Australian regulators weekly wrap — Monday, 6 February 2023

  1. UK digital assets reform (UK): the UK has set out a new regulatory regime for the crypto industry. The new rules would cover crypto assets and their acceptance onto a trading platform, making a public offer, undertaking payment transactions or remittances, arranging deals, operating a platform, custody, and mining transactions, or — interestingly — operating a node on blockchain. The Treasury also promised a “world-first regime for crypto lending”. The rules will cover cryptocurrency firms in Britain or those providing services to the UK. Firms would need a licence, along with minimum capital and liquidity requirements. The UK has made no secret of its plans to be a crypto hub for the world, and this is a major step in that direction. We need to give them some stiff competition!
  2. Crypto reform (Treasury): I attended a roundtable with Assistant Minister Stephen Jones earlier in the week, and asked him about digital assets. In short the token mapping exercise will inform the licensing and capital requirements approach, and there is an understanding that not all tokens can and should be regulated (thank God). Interestingly, the Assistant Treasurer said that his view is we need to regulate the use of the technology rather than the technology itself — the same applies to ChatGPT, which was also arose in that same discussion. Naturally, I have views on this one, including whether it is somewhat circular logic — but I will save them for the consultation on the token mapping paper!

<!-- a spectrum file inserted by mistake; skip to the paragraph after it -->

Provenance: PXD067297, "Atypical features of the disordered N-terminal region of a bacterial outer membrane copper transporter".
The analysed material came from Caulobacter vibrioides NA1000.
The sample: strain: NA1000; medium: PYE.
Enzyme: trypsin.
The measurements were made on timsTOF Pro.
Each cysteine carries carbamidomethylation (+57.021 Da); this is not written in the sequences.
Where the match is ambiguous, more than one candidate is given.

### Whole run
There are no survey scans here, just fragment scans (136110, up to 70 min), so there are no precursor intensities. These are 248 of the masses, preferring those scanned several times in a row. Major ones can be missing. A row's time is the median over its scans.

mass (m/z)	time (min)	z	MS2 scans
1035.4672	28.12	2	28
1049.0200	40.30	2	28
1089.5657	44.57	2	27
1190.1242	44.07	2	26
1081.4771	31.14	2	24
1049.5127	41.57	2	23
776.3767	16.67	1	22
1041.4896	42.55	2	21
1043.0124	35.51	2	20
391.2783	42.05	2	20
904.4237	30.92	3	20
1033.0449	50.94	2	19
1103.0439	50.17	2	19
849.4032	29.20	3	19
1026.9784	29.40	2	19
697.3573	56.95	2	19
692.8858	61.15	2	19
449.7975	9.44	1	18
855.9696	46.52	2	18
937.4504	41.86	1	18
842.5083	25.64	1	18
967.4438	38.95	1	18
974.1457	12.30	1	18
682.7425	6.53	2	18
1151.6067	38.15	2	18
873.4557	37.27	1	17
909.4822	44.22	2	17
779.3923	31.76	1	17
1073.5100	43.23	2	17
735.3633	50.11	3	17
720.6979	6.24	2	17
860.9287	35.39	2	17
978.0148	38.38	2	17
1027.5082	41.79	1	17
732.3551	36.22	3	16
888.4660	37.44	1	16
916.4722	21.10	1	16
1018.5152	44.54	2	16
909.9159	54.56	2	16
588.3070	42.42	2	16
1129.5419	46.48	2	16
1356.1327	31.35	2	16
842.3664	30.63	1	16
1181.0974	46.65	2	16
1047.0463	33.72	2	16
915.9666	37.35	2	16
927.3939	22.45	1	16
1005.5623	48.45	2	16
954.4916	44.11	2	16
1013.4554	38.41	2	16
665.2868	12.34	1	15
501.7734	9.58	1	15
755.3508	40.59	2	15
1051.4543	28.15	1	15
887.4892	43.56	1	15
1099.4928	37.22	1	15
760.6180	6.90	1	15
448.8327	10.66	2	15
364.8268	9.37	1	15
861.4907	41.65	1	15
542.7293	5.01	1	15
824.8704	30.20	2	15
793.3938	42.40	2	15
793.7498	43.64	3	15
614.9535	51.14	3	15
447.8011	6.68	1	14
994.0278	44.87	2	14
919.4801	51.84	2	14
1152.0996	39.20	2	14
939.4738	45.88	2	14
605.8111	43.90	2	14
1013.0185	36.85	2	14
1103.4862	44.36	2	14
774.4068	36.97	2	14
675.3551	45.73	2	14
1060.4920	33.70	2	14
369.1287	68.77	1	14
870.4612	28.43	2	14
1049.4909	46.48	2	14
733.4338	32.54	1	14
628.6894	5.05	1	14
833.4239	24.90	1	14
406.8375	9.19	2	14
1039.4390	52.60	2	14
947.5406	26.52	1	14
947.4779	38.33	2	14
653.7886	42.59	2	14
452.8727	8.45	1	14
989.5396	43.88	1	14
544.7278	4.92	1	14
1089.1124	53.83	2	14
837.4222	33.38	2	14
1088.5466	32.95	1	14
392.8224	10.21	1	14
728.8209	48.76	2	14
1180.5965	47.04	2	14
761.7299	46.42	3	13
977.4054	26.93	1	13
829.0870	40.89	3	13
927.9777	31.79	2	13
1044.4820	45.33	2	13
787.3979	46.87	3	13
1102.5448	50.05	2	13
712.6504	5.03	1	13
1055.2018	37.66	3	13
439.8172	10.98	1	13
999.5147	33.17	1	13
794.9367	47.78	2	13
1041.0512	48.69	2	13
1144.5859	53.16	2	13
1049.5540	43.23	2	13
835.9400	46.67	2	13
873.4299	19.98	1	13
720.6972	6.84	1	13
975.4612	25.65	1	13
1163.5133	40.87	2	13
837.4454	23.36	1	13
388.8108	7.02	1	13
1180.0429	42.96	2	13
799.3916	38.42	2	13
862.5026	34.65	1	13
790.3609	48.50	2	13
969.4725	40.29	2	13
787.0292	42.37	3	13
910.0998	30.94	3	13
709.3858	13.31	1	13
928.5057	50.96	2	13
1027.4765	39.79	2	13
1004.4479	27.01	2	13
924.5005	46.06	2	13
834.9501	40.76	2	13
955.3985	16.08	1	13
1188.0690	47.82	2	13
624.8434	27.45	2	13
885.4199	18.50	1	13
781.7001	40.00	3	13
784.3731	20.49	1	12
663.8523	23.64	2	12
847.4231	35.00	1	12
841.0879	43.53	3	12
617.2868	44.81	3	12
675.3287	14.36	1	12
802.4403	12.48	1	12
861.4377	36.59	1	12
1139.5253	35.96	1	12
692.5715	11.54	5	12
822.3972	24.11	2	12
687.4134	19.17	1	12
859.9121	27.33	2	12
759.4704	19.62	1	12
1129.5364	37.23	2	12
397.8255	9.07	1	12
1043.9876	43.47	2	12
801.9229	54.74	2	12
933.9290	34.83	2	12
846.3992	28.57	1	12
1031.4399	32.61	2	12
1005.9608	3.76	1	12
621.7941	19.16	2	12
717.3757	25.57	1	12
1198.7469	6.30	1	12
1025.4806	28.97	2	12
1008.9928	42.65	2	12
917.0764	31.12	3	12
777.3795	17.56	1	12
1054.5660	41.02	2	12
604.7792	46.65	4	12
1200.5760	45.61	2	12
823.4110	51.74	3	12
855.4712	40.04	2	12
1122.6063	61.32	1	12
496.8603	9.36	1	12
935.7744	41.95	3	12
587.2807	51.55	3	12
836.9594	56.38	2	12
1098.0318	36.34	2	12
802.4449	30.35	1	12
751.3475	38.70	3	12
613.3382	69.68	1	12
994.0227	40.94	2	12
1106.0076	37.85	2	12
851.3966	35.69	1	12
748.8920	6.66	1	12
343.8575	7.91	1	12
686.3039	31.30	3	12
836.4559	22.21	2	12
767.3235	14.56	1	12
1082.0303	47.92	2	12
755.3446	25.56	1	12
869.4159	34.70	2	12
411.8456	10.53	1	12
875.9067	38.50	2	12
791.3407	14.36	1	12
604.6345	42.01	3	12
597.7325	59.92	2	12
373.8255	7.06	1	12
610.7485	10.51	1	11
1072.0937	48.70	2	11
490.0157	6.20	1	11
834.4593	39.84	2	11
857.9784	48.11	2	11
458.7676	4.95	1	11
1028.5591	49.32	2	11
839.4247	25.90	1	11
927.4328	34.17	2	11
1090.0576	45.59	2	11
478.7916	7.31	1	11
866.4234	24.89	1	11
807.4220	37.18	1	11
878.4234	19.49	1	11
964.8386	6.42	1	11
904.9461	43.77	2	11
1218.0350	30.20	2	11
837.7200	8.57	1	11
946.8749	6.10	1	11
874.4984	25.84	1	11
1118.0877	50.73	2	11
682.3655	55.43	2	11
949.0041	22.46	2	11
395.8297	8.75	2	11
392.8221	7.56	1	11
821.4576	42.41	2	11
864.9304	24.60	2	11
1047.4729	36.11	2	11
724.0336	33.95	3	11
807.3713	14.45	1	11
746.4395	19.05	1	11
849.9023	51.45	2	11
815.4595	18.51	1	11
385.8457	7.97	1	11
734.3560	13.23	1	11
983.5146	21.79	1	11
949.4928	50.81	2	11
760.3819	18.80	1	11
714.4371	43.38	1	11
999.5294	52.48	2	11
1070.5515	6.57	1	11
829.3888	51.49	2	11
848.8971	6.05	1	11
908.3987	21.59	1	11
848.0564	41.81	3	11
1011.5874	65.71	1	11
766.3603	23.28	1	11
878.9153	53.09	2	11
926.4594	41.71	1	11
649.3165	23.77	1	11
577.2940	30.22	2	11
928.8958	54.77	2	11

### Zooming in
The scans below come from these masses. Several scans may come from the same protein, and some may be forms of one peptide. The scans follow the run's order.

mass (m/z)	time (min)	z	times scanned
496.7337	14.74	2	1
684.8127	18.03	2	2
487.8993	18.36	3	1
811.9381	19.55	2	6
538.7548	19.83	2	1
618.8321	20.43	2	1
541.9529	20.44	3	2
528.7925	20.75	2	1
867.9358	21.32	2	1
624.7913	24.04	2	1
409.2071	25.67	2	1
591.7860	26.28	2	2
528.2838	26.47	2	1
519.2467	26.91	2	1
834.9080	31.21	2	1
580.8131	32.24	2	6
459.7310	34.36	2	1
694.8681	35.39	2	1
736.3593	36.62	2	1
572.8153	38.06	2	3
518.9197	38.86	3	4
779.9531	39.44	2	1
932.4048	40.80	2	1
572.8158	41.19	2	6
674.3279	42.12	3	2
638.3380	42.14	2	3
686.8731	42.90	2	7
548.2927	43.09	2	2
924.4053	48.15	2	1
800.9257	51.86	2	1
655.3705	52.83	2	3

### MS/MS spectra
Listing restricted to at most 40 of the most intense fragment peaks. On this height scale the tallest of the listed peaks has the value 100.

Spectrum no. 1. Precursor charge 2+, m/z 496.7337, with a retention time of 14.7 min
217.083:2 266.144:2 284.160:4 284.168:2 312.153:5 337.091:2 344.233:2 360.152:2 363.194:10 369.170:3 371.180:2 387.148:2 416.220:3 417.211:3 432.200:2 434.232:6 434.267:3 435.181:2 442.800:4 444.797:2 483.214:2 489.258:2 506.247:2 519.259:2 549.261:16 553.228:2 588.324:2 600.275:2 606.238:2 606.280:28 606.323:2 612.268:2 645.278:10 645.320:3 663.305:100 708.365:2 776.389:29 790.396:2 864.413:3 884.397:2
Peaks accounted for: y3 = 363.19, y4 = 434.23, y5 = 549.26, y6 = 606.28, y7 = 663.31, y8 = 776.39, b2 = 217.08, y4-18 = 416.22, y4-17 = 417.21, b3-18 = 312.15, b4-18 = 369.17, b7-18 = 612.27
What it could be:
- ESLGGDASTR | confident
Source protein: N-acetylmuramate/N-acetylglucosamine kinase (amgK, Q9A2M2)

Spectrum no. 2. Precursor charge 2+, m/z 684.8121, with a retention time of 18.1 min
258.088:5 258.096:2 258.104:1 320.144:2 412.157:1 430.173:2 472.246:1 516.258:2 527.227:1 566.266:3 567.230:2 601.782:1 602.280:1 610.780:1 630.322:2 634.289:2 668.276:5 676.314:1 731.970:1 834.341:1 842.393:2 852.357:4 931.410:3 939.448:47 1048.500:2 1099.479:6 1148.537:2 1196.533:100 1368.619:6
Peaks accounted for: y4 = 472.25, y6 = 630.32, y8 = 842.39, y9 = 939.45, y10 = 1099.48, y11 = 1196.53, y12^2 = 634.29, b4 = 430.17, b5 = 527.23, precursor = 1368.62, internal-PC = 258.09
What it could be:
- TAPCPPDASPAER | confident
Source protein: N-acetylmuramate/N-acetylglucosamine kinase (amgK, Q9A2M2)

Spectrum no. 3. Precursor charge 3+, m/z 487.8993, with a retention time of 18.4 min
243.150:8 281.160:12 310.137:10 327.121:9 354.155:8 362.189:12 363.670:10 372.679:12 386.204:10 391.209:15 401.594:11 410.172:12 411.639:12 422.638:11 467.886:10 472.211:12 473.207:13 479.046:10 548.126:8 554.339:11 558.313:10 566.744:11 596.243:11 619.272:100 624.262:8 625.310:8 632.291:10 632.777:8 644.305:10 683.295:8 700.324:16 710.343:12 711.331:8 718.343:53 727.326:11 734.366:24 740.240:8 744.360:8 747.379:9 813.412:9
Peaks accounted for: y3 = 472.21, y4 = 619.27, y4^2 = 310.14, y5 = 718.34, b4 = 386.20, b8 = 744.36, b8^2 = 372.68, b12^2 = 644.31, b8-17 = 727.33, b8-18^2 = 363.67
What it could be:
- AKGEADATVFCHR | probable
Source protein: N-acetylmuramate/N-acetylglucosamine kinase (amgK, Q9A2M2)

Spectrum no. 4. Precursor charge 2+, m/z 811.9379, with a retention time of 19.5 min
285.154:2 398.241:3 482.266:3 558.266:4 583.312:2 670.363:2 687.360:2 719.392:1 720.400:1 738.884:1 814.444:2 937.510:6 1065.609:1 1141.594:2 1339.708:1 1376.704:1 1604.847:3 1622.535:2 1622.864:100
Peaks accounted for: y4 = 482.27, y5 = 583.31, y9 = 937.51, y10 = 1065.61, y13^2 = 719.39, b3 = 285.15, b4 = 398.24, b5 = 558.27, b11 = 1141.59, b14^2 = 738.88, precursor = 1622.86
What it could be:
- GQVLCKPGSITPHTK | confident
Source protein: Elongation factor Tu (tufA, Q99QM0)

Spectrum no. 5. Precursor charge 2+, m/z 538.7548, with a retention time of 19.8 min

3. FAR (Treasury): in the above-mentioned meeting, FAR also came up. Assistant Minister Stephen Jones said is against personal fines; he won’t decouple FAR from CSLR (which the Libs want him to do); and, FAR / CSLR will be passed first quarter, which commences this Monday. Fines are a terrible idea, for reasons I have previously articulated in my opinion piece here — we need Labor to get it right the second time around. A lot is counting on it…
  4. ASIC restructure (ASIC): there will be a restructure of ASIC in February 2023 designed to: streamline enforcement; cut bureaucracy; and, deliver faster decision-making. The overhaul will cut the number of divisions, which are currently broken into multiple supervisory, enforcement and operations groups. The regulator will amends its operations — focusing primarily on financial services and wealth, and its associated enforcement group, along with some changes to markets and markets enforcement. It coincides with a large enforcement agenda — both in quantity and (notably) novel quality —which appears to have at least partially been the reason behind some high profile ASIC departures, and is covered in more detail in our CPD on the top regulatory cases of 2022 last week (please get in touch if you need the recording / CPD points). It also occurs against the backdrop of a Senate inquiry into ASIC’s effectiveness as an enforcement regulator, which reports in 2024.

Thought for the future: I have always been a firm believer in Braithwaite’s Pyramid in terms of regulatory enforcement theory (see here). In essence, a regulator should follow a well-designed roadmap from less interventionist and cheaper engagement options through to coercive, costly and highly interventionist options such as litigation. We will swing back to this approach, I believe — but not for a while to come it appears…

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